Today, the Vermont Commemorative Silver Half Dollar Coin remembers the last catamount that was hunted on November 24, 1881.
The Vermonter of June 1901 included information about the catamount, in general, and this beast specifically.
The panther or catamount is recorded by Williams as the most “fierce and ravenous animal which we have.”
It has never been abundant. In looking up the bounties paid since 1869, I find that a bounty of $20.00 was paid on one panther in 1870, one in 1875, and another in 1894.
The first law providing for a bounty on wolves and panthers was created in 1797, and this law has been in force with additions and amendments ever since that date.
The panther has frequently been called “painter” – a provincial expression – and is identical with the mountain lion which Vice-President Theodore Roosevelt sought on his recent hunting trip in Colorado.
There are authentic stories of the fierceness of this animal and proof that when hungry it has pursued and attacked men on horseback.
One instance of this kind occurred in Mount Holly, another in Wallingford ninety or one hundred years ago. I find no record of any person having been killed by a panther, although they attack and kill horses.
A correspondent states that about the year 1866, he saw a panther after it had been killed, which, though “spring poor,” weighed 120 lbs, was 7.5 feet tip to tip, and 2.5 feet high at the shoulder. His tail was 2.5 feet long.
I am indebted to Mr. O. C. Smith, of Barnard, for particulars about the panther in the museum at Montpelier. “It was shot by Alexander Crowell on Thanksgiving day, November 24, 1881, with a shot gun, in the town of Barnard, and measured 7 feet tip to tip, girth 3 ft. 8 in., forearm 22 in., height 3 ft. 8 in. and weight 182 lbs.
It had been seen by many people during two or three years previous to its capture.
Its captor, a veteran of the Civil War, was less than twenty feet from the animal when he fired, having come upon him before he knew it. The panther was preparing to spring upon his pursuer.
It had killed two sheep on the night previous to its capture.
It was killed on the ‘Old Historic Aiken Stand,’ where Lafayette and President Monroe once dined. ”
The Scientific American of January 7, 1882 told more of the story:
The Vermont Panther
To the Editor of the Scientific American:
It seems to me not improper that some mention should be made in your columns of the remarkable specimen of puma (Felis concolor, L.) which was recently killed in the town of Barnard, Vermont.
We are not surprised at the stories related by our fore fathers of hunting wolves, bears, panthers, and other large animals on spots long since thickly settled by man, nor at the strange experiences of the woodsman when his ax was first heard to ring in the primeval forest.
It is not an uncommon thing, indeed, now, for such animals as deer, catamounts, or bears to be shot or trapped in many towns on the northern border of New England; but when a full grown puma, one of the most savage of wild animals on our continent, is taken prowling about the out skirts of a town, in a State which is settled to such an extent as Vermont, we are enabled to realize the condition of the wilderness as it once was, and the nature of those animals with which it was denizened.
The circumstances of this remarkable hunt are as follows:
Some boys, who lived in Barnard, went out after partridges on Thanksgiving Day, November 24, 1881.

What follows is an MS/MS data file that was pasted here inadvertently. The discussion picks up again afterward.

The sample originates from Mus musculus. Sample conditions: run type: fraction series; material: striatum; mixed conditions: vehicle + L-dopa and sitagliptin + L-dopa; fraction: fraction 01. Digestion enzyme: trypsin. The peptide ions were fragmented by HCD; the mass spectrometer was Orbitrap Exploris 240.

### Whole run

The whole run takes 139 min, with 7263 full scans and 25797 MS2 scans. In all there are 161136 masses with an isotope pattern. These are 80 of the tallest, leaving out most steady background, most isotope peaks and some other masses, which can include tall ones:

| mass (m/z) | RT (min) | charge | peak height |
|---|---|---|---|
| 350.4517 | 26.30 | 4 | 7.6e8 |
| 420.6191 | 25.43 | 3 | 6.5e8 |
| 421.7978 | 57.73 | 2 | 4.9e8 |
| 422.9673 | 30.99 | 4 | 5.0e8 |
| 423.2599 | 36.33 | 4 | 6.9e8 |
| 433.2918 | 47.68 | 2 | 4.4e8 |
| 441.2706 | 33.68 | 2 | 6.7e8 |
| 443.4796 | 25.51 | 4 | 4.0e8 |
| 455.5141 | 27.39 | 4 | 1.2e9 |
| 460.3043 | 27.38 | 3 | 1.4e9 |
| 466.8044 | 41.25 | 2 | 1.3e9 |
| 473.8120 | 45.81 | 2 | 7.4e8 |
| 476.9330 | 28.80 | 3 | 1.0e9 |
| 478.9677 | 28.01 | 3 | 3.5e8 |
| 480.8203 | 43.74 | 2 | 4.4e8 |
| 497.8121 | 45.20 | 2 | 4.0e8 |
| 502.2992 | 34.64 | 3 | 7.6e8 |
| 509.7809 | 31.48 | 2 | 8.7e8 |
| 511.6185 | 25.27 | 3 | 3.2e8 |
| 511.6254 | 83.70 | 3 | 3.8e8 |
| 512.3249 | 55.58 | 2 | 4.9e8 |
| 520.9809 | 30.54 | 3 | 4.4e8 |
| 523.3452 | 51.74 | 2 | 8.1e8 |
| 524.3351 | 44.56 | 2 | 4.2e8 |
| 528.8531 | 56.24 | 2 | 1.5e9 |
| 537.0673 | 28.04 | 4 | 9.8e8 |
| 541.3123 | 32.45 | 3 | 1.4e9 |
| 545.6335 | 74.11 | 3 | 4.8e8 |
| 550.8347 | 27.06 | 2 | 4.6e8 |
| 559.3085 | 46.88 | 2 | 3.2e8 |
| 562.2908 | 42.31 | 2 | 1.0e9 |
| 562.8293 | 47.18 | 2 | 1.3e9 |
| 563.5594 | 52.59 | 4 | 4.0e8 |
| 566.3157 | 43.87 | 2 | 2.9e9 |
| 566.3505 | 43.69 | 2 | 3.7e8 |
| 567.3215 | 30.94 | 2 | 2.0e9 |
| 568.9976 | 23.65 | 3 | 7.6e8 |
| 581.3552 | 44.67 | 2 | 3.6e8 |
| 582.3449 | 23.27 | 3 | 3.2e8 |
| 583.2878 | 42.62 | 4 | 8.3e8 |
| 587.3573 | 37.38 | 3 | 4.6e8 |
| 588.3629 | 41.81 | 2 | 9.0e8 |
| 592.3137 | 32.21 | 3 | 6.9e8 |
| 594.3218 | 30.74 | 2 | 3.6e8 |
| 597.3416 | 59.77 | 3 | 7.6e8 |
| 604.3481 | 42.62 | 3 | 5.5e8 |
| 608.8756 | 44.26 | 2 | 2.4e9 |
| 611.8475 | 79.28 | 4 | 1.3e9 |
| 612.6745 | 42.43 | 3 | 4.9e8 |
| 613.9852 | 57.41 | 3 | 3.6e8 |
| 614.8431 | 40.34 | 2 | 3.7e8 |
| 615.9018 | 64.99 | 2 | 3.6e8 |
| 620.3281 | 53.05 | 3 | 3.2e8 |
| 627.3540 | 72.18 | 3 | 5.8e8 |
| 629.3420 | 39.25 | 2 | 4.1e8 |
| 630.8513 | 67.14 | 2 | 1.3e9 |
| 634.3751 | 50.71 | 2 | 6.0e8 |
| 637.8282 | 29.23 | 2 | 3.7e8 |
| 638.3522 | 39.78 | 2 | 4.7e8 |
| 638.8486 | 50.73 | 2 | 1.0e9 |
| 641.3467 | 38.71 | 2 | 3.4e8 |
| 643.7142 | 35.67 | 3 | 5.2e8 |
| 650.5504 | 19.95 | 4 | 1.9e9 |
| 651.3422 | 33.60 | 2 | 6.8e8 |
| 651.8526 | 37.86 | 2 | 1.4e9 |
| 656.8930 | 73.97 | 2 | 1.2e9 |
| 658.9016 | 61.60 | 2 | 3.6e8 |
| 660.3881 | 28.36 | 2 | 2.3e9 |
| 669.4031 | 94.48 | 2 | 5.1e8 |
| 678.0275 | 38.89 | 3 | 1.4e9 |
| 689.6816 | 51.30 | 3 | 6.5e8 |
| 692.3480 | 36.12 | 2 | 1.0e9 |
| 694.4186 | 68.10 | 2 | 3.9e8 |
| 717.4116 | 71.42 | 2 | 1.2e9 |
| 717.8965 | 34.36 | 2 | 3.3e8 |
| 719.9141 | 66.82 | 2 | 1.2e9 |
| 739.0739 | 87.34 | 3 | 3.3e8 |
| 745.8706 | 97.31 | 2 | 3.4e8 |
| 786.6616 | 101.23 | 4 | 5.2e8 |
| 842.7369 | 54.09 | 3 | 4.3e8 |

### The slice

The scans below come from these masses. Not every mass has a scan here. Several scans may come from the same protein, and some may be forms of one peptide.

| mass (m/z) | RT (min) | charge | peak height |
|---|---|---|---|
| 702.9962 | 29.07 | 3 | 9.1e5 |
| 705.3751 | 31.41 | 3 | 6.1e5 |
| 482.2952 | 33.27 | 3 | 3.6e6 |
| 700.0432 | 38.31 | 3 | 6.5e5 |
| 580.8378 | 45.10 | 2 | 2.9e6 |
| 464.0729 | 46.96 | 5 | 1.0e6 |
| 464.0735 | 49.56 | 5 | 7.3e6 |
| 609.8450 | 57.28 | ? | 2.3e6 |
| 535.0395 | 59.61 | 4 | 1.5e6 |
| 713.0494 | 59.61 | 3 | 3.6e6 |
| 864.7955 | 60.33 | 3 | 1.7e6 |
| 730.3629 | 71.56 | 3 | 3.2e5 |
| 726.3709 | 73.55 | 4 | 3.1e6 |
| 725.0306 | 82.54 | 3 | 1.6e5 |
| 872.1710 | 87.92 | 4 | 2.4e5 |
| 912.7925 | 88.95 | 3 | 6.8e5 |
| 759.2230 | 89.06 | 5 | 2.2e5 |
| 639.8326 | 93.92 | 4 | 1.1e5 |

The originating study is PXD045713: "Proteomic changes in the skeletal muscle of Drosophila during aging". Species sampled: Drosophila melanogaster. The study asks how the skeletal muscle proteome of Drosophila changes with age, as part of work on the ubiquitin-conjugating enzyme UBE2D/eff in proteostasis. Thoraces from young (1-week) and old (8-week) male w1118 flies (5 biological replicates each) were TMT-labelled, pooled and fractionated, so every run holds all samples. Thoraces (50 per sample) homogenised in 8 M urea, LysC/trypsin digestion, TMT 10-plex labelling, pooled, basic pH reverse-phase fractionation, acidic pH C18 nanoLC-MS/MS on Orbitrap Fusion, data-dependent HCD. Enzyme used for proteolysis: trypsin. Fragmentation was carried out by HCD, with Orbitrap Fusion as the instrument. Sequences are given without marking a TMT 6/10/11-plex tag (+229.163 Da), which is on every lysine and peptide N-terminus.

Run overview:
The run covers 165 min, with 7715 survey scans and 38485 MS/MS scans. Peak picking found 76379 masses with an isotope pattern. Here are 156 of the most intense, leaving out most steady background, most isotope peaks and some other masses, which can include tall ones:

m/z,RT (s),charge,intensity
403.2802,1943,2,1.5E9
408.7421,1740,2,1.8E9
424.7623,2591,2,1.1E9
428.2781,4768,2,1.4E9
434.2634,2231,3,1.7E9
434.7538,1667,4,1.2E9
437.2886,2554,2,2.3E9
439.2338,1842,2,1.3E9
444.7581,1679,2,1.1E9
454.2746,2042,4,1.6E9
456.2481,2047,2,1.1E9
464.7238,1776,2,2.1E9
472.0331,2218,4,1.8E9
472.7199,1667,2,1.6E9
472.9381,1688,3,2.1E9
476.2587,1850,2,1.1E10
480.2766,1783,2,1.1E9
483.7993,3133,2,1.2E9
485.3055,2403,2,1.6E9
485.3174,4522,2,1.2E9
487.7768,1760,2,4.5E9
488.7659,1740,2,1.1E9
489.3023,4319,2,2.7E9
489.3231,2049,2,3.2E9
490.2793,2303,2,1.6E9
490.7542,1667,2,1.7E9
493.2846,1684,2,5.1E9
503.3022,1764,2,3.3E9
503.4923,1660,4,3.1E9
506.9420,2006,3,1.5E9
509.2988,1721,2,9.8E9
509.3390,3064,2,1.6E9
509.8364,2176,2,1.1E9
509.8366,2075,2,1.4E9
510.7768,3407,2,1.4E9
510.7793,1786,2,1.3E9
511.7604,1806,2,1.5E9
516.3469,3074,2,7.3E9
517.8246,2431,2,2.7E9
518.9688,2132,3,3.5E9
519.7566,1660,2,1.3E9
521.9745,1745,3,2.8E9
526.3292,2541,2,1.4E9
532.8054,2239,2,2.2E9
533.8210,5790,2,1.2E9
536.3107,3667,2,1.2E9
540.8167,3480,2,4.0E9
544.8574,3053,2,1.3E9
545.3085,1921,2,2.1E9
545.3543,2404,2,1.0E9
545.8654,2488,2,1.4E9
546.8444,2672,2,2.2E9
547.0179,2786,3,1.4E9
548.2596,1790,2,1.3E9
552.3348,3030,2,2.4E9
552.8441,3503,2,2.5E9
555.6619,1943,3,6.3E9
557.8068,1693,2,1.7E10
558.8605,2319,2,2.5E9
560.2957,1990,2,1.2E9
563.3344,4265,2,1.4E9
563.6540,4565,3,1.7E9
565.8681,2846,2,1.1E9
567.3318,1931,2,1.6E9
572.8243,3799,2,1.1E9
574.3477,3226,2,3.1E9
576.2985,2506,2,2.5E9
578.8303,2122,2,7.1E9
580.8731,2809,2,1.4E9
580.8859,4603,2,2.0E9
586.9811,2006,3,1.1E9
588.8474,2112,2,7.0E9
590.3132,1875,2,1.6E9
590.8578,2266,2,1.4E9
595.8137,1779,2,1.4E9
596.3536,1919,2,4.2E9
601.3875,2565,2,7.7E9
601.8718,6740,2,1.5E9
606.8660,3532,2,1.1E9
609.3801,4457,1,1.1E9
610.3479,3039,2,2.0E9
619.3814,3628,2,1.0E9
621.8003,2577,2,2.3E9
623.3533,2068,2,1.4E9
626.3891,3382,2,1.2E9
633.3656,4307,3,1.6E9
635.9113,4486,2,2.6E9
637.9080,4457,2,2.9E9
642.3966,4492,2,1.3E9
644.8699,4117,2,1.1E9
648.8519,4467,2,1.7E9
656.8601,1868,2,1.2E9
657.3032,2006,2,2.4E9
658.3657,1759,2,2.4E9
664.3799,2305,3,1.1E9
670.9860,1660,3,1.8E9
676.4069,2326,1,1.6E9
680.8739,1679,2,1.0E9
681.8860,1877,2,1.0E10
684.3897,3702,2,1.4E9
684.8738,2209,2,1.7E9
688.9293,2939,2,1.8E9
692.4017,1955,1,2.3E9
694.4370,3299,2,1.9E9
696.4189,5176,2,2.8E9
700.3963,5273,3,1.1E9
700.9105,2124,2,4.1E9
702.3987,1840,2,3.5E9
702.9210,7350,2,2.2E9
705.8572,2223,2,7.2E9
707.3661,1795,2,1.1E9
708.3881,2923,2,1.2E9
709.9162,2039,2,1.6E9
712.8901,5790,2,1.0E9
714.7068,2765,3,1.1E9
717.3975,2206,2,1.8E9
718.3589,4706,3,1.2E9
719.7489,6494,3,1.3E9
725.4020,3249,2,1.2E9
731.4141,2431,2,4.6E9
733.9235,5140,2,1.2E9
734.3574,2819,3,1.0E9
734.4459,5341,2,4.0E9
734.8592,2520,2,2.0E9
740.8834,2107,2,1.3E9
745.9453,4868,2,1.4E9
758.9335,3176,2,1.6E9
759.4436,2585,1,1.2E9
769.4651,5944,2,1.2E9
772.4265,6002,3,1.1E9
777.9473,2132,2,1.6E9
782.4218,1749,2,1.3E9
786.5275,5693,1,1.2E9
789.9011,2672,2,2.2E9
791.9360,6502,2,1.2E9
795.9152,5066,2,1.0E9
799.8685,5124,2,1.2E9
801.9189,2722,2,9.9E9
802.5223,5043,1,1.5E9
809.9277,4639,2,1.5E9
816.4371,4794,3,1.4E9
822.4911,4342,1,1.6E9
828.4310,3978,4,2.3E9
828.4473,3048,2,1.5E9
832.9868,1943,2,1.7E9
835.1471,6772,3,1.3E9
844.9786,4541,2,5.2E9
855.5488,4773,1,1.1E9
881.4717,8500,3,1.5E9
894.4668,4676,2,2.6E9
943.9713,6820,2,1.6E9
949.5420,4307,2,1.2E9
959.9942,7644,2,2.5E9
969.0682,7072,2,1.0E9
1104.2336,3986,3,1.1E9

They soon discovered the fresh tracks of some large animal, and on following a short distance crossed their own path.
Being frightened at this circumstance, and also from catching a glimpse of the animal, they hastened back to the house of a neighbor, who soon accompanied them, armed with a shot gun, together with his son, who carried a rifle.
They presently sighted their game, which they chased to a thicket, where it was dislodged several times, but finally shot.
On dragging the animal out, what was at first thought to be a bear proved to be a female panther of the largest size, measuring 7.5 feet from tip to tip, and weighing nearly 200 pounds.
It would seem strange at first that the animal was not more savage, that he did not charge his pursuers and kill them at once.
This may, however, be partially accounted for from the fact, as afterward appeared, that it had made its supper on two sheep in Pomfret only the night before.
This is the second or third of the species killed in the State since the beginning of the century, and in all probability it will be the last.
The animal was in fine condition, being in its new fur, and showing no signs of having been previously trapped or wounded.
The upper right canine was truncated at about the middle, but this might have been done in a skirmish when the puma was young.
In general the color of the upper parts was tawny-yellow, with a darker wash of the same along the dorsal line, on the tip of the tail, the ears, and face.
The whole animal presents in a striking and exaggerated manner the form and features of the ordinary domestic cat.
The tail is straight and larger in diameter at the base, the neck short, the ears erect and pocketed.
The dentition is precisely similar, the canines being conical, and rising an inch or more from the jaws.
The paws are seven inches wide when the fingers are spread, and conceal a very formidable set of claws.
This panther is supposed to have made the town and vicinity where it was taken its home for seven or eight years, and on several occasions has been seen or heard from.
One hundred and thirty sheep have probably fallen victims to its rapacious maw, as the town records would indicate.
The specimen was embalmed and exhibited in several towns in the State, and I am told a thousand dollars have been offered for its skin.
When mounted it will probably be placed in the State museum in Montpelier.
December 14, 1881.
The Vermont Commemorative Silver Half Dollar Coin shows beside a picture of Mr. Crowell and the catamount.